There are many urban legends about “cry baby hollow” all across Alabama, as well as the U.S. Just about any city with outlying rural areas has a place donning the “cry baby” name - Hartselle is no exception. The legend of Hartselle’s Cry Baby Hollow, has several creepy variations, from wagon and car accidents at the bridge, to cult rituals and a man possessed by the devil who hid out in the woods of the hollow. Paranormal researchers have even visited the Cry Baby Hollow area and bridge on Kayo Road, which runs through the hollow, just off of U.S. 31 North, going toward Decatur.
Kayo Road narrows as it turns off of the main highway. An archway of trees and wooded area enclose the road, giving the feel of traveling through a tunnel to reach the infamous bridge. There is a gloomy, desolate feeling about the road as it winds down into the hollow. The narrow bridge is in disrepair, showing signs of a railing of some sort that was once there, and shot gun peppered, bent, and distorted caution signs at each corner of the narrow 12-foot wide bridge. The water from the creek below the bridge is murky and shallow, but there are fishing hooks and floats hanging from trees, giving signs that the area is visited often.
Tales from the “haunted” place are told by locals each year as the urge to spook is resurrected each Halloween season. Below are various tales about the spot. Investigate the area yourself, if you dare.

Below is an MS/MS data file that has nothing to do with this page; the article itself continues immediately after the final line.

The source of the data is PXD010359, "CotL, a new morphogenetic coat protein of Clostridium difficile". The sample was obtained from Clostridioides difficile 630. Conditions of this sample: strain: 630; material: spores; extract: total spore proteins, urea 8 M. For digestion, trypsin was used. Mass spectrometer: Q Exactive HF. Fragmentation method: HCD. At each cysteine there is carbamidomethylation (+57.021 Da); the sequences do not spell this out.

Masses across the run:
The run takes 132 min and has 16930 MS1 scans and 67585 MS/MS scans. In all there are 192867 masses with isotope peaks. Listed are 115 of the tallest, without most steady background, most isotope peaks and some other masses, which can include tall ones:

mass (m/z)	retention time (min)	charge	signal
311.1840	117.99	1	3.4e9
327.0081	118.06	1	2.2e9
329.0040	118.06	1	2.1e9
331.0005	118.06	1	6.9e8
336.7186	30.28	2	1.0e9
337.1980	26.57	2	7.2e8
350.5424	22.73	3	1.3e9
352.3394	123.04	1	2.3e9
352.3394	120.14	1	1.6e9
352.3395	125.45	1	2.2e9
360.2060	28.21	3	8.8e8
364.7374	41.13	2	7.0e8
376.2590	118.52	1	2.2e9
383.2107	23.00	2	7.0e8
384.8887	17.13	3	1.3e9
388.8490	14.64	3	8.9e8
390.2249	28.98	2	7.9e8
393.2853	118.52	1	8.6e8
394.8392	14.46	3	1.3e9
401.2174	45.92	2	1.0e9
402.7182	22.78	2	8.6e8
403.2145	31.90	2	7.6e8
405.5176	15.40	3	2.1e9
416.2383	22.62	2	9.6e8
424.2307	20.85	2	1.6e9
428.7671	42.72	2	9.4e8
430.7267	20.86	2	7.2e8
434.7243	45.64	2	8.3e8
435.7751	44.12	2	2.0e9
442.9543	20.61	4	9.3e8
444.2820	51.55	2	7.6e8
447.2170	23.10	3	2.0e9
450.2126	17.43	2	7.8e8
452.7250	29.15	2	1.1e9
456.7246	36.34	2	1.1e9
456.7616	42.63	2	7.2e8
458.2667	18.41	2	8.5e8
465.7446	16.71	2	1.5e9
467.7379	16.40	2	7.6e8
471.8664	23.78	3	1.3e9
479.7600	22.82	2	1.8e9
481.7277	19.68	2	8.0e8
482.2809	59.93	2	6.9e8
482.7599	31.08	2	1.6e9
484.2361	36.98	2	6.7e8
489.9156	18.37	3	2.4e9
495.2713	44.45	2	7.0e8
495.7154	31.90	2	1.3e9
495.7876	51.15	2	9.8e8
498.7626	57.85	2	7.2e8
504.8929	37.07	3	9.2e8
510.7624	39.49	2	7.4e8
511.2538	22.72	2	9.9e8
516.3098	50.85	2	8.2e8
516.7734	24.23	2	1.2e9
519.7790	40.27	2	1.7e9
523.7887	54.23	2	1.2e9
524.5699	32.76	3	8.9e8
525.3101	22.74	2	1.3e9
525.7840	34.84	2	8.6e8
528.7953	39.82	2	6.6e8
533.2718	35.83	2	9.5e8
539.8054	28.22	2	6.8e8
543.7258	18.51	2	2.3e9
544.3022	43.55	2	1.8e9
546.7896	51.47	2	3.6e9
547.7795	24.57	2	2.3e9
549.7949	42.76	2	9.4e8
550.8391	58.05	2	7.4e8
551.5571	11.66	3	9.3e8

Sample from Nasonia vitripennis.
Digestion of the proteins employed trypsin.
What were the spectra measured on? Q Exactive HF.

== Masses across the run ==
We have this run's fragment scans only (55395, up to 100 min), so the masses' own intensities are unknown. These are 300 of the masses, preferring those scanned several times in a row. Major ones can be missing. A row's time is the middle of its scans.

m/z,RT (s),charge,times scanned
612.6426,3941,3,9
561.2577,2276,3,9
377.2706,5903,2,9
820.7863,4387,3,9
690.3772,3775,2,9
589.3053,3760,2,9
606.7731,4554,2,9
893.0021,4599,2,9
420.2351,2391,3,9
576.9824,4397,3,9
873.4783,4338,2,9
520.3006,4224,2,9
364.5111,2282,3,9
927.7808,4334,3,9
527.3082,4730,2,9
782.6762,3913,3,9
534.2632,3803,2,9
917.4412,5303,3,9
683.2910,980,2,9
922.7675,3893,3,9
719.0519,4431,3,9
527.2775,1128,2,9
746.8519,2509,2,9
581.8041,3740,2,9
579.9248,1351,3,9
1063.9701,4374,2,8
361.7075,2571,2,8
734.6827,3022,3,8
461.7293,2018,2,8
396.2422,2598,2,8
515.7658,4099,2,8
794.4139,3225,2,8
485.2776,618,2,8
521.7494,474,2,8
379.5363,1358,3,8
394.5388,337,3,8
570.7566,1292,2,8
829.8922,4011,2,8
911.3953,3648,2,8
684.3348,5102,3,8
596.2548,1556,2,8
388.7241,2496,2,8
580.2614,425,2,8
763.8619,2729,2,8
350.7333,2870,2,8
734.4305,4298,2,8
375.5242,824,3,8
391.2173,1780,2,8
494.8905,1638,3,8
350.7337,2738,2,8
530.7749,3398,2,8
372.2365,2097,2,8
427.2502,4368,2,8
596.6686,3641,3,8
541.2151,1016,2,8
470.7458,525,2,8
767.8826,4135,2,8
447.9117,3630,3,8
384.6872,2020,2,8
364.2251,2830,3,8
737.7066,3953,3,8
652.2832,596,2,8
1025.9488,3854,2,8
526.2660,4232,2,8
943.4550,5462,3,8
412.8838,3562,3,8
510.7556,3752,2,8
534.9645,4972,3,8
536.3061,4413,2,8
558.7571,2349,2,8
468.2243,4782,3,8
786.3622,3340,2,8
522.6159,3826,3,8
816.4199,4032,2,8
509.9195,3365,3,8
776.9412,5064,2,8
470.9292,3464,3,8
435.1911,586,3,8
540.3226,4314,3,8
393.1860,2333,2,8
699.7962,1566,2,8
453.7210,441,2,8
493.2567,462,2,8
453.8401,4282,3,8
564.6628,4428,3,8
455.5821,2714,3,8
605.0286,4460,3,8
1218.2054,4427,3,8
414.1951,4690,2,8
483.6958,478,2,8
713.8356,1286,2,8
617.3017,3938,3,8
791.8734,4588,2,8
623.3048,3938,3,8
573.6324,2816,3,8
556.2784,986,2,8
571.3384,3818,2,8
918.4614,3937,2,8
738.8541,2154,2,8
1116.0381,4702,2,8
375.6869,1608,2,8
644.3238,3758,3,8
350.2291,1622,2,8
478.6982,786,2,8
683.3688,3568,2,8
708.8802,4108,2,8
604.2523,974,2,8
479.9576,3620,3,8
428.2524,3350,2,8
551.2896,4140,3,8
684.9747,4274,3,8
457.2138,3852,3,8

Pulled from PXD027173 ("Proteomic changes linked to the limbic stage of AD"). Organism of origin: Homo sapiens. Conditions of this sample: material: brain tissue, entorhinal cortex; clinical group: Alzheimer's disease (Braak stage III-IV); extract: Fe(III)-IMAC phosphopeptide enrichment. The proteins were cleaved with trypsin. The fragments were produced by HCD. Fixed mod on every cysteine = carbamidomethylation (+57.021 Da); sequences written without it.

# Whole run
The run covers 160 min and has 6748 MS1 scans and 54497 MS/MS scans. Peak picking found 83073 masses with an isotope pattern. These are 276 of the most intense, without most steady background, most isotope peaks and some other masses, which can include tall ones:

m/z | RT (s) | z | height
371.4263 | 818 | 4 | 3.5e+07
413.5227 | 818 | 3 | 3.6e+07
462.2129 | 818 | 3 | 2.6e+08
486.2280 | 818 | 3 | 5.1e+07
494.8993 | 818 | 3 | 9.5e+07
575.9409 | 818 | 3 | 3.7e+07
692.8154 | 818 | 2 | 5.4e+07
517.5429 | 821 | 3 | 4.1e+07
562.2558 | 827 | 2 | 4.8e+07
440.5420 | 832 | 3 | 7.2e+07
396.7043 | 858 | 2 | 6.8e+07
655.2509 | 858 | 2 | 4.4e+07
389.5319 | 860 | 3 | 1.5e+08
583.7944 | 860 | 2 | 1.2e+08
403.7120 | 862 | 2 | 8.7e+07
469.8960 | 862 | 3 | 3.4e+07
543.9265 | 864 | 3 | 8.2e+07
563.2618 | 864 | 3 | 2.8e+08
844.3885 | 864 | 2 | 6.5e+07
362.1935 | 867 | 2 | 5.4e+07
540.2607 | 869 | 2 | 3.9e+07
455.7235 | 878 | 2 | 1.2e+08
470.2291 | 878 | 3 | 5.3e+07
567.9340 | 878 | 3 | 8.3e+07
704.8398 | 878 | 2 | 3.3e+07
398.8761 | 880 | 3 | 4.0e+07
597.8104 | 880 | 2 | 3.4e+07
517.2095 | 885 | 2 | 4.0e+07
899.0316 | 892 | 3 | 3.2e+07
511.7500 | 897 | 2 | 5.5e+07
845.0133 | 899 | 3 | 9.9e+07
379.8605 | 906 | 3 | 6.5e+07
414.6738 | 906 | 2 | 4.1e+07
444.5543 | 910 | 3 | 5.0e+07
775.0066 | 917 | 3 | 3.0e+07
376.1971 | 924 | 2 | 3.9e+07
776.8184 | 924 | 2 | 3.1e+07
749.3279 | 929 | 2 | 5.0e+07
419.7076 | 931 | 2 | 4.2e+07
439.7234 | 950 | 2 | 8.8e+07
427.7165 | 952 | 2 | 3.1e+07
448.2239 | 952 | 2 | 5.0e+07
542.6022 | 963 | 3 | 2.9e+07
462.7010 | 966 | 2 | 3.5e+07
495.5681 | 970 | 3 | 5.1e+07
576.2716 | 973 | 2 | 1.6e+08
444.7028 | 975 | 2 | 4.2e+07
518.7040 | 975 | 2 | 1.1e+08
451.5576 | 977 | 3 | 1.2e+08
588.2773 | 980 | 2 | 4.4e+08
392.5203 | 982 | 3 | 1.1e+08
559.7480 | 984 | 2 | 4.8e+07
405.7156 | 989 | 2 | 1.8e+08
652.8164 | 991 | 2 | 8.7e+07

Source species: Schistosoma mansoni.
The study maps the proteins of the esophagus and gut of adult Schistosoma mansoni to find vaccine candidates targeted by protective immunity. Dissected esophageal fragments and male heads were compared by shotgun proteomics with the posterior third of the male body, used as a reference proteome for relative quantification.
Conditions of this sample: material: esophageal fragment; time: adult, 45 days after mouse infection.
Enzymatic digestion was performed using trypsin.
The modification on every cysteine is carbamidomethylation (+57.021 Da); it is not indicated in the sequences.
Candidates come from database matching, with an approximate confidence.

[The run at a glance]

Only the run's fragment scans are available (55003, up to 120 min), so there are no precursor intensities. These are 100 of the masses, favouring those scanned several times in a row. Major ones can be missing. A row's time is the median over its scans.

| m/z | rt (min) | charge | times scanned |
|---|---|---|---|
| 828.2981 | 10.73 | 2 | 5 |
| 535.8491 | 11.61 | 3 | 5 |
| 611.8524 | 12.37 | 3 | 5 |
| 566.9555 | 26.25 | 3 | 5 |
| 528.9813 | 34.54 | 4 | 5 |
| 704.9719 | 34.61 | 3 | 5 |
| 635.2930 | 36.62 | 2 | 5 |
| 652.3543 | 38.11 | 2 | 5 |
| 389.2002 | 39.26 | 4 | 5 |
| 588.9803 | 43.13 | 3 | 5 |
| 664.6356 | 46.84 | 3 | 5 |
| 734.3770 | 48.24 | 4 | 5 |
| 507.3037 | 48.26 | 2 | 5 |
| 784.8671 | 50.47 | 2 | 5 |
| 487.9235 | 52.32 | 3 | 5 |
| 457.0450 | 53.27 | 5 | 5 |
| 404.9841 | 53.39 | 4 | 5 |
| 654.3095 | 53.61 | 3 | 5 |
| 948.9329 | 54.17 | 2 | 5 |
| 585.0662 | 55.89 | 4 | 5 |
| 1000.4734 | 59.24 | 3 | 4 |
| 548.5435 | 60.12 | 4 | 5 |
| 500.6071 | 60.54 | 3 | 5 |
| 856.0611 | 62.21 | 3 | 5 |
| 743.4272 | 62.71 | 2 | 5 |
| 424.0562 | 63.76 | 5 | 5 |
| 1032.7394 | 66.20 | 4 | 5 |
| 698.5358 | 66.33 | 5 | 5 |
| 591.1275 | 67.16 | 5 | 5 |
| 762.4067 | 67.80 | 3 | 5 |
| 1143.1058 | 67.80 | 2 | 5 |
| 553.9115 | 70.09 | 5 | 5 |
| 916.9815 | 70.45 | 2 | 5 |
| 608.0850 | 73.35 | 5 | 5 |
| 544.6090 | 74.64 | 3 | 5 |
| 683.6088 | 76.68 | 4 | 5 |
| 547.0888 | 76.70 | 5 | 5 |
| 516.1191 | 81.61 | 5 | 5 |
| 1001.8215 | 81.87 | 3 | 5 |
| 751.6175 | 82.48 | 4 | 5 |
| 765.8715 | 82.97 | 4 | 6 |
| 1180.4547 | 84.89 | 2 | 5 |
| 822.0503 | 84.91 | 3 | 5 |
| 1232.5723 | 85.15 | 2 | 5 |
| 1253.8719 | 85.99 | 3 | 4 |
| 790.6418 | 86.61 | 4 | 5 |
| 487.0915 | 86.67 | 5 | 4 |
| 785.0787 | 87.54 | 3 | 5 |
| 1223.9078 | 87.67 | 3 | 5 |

The legend of Frank Hammond (Hammon)
Frank Hammond was a man born in the 1920s who lived in the woods near Cry Baby Hollow, according to the website Hauntin.gs. The legend says that Hammond was part of a cult who met regularly in the hollow area to preform rituals to raise spirits from the dead. The site posted the following account of the Legend of Frank Hammond:
“In the 1940’s some say that Franklin Hammond murdered a number of victims, one right after the other. These people would turn up missing and police were unable to track down the killer. Hammond was said to have slaughtered a young boy and dumped his body in the Cry Baby Hollow Creek. He also purportedly murdered a pregnant woman in 1943, dumping the woman’s car in a pond in the woods, apparently.
One day, Franklin Hammond purportedly arrived in the town of Hartselle with blood stained clothes. He bought a rope and hack saw in this state and then returned to the woods (with the police tailing him). He had been living in an old bar where he had nailed human skin to the walls. The police observed him for about an hour before going ahead and arresting him.
After Hammond refused to talk to the police for some time, he finally decided to open up and tell his story. He said that a mother, father, and a young boy and their dog were fishing by Cry Baby Hollow Creek. He lured the dog to him and smashed its head. When the family came looking for it, he killed the father first, strangling him with barbed wire. The mother’s foot got caught in a rabbit trap as she tried to run. He drove nails into her body to finish her off. The boy watched his parents die and ran away, but then returned to the barn later. Hammond said, “I didn’t do nothing fancy with him.” He said that he just tied him up to the wall and then beat him with a hammer. Later, he dumped his body at Cry Baby Holler Creek. It was never found.